Avoid Overpaying for Everyday Business Expenses

You’re a small business. You probably don’t have the money-is-no-object budget of big businesses when it comes to every day expenses. In fact, you’re probably trying to pinch pennies while providing your employees the tools they need to do their best work. So how do other business owners save money on—well—everything? Here are a few ideas.

Don’t Hire. Contract!

Gone are the days where you have to bring on a part-time “employee.” Employees need an office and/or equipment, you’re on the hook for a portion of their taxes and insurances, and you have to invest a considerable amount into training.

Instead, hire a contractor or freelancer. They’ll require some training but outside of that, all you pay them is the cost of the job. No taxes, no worker’s comp. insurance—just a fair wage for outstanding work.

But be careful. The IRS has very strict rules when hiring a contractor. For the most part, you can’t have any control over their schedule, you can’t act as their manager, and you shouldn’t provide them with any type of company uniform, among others. If you break the rules, they’re an employee. If you’re not sure, use IRS form SS-8 to figure it out.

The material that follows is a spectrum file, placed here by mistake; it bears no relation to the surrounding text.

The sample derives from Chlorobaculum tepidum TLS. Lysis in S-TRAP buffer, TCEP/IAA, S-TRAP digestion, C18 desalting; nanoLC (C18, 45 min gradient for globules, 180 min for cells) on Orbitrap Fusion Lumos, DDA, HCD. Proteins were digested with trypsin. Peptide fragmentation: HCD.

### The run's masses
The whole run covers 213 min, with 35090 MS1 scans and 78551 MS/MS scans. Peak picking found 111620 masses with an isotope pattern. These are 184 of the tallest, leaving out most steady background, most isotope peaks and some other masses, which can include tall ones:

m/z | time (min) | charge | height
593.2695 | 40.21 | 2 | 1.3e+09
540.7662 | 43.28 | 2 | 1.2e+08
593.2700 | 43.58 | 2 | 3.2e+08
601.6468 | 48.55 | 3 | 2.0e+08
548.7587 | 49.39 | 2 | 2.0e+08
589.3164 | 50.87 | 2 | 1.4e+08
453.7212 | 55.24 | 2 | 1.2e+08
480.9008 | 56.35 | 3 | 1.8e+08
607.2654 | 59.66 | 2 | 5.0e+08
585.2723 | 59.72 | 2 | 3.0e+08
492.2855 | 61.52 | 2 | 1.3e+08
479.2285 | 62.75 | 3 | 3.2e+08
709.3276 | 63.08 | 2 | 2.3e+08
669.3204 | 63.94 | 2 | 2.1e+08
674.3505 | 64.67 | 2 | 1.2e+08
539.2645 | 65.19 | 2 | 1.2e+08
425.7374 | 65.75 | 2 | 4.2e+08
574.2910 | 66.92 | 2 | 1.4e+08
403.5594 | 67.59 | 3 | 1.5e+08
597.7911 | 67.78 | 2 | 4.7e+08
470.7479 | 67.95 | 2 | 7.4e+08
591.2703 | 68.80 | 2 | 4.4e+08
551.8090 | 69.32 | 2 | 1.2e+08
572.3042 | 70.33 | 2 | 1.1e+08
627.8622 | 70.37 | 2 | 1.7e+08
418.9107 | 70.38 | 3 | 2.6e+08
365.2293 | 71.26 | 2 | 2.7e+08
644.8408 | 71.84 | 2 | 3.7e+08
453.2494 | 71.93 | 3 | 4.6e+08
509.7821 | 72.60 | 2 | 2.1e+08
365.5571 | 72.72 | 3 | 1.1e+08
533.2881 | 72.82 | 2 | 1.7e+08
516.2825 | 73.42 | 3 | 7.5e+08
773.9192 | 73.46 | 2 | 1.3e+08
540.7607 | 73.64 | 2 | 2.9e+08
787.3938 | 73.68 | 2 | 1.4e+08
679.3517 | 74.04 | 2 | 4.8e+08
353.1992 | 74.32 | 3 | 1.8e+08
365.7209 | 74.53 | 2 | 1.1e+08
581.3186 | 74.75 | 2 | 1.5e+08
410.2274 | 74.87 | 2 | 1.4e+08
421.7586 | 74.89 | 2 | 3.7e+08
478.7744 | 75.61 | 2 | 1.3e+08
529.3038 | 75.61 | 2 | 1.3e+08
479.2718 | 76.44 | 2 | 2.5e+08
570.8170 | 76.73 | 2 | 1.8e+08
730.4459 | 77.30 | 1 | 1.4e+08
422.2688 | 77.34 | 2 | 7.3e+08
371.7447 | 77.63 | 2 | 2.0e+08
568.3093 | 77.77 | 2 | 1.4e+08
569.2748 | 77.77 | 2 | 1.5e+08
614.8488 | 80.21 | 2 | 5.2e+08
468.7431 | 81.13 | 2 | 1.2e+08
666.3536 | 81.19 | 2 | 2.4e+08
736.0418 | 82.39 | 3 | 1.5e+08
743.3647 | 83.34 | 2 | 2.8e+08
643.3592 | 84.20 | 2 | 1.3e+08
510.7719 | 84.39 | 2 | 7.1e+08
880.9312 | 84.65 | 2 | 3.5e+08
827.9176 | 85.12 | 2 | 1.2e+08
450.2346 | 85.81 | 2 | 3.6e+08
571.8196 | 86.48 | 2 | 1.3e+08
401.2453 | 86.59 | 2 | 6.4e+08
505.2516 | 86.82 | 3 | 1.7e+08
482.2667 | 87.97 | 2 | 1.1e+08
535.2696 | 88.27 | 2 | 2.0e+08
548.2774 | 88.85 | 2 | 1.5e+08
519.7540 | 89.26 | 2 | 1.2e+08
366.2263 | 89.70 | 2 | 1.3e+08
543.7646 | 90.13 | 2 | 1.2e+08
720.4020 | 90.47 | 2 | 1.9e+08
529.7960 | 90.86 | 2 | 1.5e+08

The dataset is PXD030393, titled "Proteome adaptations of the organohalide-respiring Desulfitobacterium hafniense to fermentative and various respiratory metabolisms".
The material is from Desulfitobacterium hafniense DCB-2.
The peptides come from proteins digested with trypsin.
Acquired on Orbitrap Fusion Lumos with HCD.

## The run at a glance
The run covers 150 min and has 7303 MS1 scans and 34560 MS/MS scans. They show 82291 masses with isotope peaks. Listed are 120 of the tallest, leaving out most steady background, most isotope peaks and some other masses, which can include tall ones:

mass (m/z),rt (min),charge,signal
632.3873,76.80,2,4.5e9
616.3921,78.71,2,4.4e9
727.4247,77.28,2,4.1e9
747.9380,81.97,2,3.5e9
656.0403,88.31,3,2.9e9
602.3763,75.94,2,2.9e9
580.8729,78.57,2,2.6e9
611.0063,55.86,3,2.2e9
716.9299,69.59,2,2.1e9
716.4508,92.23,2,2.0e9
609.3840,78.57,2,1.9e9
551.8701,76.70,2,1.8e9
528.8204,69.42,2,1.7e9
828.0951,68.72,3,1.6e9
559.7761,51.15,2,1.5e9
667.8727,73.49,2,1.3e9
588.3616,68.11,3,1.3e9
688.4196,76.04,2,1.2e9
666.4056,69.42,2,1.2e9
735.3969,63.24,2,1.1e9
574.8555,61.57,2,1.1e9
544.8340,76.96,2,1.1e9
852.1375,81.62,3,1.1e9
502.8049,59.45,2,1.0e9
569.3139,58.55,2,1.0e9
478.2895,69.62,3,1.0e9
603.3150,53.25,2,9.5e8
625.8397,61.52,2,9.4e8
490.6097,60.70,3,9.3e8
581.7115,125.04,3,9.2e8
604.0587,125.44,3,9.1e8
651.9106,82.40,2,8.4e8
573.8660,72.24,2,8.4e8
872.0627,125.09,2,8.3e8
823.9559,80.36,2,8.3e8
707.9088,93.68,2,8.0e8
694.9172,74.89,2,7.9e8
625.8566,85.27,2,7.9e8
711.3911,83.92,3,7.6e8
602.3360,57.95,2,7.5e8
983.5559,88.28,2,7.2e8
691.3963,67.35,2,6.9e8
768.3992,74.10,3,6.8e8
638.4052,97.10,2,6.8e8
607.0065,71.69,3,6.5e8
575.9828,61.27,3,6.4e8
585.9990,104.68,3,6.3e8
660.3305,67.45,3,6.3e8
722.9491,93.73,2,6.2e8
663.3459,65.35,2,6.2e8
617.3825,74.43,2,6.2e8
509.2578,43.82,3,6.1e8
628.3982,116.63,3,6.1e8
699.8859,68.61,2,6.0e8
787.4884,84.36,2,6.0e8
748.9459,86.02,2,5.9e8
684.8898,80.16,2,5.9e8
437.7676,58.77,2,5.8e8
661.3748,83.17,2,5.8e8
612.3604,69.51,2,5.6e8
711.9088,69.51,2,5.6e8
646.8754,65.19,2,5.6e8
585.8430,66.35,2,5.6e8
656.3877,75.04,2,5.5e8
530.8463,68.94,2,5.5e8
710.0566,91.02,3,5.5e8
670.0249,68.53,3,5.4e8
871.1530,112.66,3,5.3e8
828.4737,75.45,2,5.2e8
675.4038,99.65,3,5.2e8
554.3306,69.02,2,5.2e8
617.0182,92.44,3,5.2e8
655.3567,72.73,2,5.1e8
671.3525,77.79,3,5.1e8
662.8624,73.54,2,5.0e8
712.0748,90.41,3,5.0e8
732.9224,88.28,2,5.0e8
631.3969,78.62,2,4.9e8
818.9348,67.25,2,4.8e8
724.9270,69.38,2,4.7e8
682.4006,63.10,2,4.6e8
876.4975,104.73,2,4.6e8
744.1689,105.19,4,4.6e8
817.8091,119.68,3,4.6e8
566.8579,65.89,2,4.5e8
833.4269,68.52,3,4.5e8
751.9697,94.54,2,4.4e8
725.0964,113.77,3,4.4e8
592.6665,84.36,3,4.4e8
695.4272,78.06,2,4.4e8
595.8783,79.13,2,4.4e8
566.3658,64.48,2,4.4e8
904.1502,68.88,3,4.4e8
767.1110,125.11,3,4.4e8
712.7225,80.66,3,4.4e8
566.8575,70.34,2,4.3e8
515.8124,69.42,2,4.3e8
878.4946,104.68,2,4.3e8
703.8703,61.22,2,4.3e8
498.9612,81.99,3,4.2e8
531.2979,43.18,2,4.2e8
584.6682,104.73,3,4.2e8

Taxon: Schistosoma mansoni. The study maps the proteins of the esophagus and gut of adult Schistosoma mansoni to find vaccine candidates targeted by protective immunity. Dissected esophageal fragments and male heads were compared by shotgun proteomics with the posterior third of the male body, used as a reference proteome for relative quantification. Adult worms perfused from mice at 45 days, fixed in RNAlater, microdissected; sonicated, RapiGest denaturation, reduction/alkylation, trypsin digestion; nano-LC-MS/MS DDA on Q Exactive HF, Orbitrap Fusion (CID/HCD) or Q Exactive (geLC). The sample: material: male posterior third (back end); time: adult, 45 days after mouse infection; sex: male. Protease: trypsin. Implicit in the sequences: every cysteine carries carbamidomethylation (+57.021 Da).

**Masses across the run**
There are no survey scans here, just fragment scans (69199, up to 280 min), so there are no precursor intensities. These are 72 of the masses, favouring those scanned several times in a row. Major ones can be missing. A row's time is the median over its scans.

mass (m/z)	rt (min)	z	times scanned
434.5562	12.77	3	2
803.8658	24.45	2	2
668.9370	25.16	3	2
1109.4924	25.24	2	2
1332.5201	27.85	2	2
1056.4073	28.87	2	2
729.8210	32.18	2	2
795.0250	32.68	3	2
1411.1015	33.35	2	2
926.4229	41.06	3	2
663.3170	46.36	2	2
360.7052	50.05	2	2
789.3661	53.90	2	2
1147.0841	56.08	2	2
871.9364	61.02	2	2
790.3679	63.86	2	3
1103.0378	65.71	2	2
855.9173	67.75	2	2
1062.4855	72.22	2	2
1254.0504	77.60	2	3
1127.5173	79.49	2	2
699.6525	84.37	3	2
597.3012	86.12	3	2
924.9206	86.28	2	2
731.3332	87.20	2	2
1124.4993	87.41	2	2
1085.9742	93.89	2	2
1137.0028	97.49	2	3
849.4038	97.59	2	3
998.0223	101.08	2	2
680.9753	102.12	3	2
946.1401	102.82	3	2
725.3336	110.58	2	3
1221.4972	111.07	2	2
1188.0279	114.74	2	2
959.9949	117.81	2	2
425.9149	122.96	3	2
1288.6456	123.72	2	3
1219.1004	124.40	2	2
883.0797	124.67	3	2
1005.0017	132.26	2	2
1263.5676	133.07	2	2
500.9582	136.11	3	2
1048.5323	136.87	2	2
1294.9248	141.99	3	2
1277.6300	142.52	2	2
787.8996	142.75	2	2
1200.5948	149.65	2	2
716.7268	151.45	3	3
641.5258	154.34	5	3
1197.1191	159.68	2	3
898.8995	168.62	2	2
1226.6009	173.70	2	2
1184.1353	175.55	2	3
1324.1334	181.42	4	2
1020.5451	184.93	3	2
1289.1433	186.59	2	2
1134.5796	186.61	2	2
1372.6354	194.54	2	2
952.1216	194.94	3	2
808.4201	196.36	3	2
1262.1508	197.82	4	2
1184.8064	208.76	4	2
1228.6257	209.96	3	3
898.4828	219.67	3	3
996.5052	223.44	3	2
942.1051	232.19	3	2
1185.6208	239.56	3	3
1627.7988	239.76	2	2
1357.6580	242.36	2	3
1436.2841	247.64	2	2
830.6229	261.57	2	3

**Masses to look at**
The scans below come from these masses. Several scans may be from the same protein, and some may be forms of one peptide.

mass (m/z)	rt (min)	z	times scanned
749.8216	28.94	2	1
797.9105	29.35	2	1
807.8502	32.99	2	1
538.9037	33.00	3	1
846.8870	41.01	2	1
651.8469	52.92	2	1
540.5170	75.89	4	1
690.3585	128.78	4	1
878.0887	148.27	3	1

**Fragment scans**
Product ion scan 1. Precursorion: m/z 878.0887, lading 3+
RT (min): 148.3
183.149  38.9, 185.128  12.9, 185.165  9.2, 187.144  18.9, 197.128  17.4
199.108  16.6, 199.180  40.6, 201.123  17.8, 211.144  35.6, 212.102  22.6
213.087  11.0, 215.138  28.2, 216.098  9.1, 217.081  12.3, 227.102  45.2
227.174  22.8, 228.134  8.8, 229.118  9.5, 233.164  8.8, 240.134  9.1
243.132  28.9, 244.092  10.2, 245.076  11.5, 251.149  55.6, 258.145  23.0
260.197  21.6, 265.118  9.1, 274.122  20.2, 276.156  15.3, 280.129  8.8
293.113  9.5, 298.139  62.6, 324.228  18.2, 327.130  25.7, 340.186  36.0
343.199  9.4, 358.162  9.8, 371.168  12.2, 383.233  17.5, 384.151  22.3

Cut the Office Supplies

Nobody is saying not to provide paper for the copier but if you’re still following the old playbook of stocking your closets with binder clips, post-it notes, and boxes of pens, there’s probably not a need. Technology has made offices much more paperless. Those to-do lists that were once kept on post-it notes can now be saved on an app. Filing cabinets have been replaced with Dropbox and Google Drive, and there’s no need to print everything out.

You also don’t need swanky, high-end desks. If you have an IKEA close by, head there and buy desks on the cheap.

Teleconference your Meetings

Is it essential that you’re all in the same room to hold a meeting? How about a teleconference? There are plenty of conferencing platforms on the market and some are pretty expensive but if you only have a few people in the meeting, consider Google Hangouts. For meetings of 10 or less, all your people need is an Internet connection. It’s completely free and easy to use.

If you need a more robust platform, platforms like GoToMeeting will cost $50 per month for up to 100 people but that’s still cheaper than flying people to one location.

Speaking of Technology

First, Internet. Depending on your type of business, you may not need business-class service. If you have a lot of employees or they’re doing high-end computing tasks that actually require a robust service, then business-class speed is a necessity. But if you only have a couple of employees and they’re performing basic computing tasks, you can probably get by with a slower speed at a lower price. Don’t buy more than what you need.

Second, no need to upgrade your equipment every time something new comes out. Purchase every other software update instead of each one unless there are large amounts of security updates. No need to buy the newest iGadget either. On the other hand, don’t be cheap. New features and faster, more efficient hardware could be a cost saver. Buy and update, skip an update, buy an update—that makes for a reasonable upgrade cycle.

Don’t be Too Loyal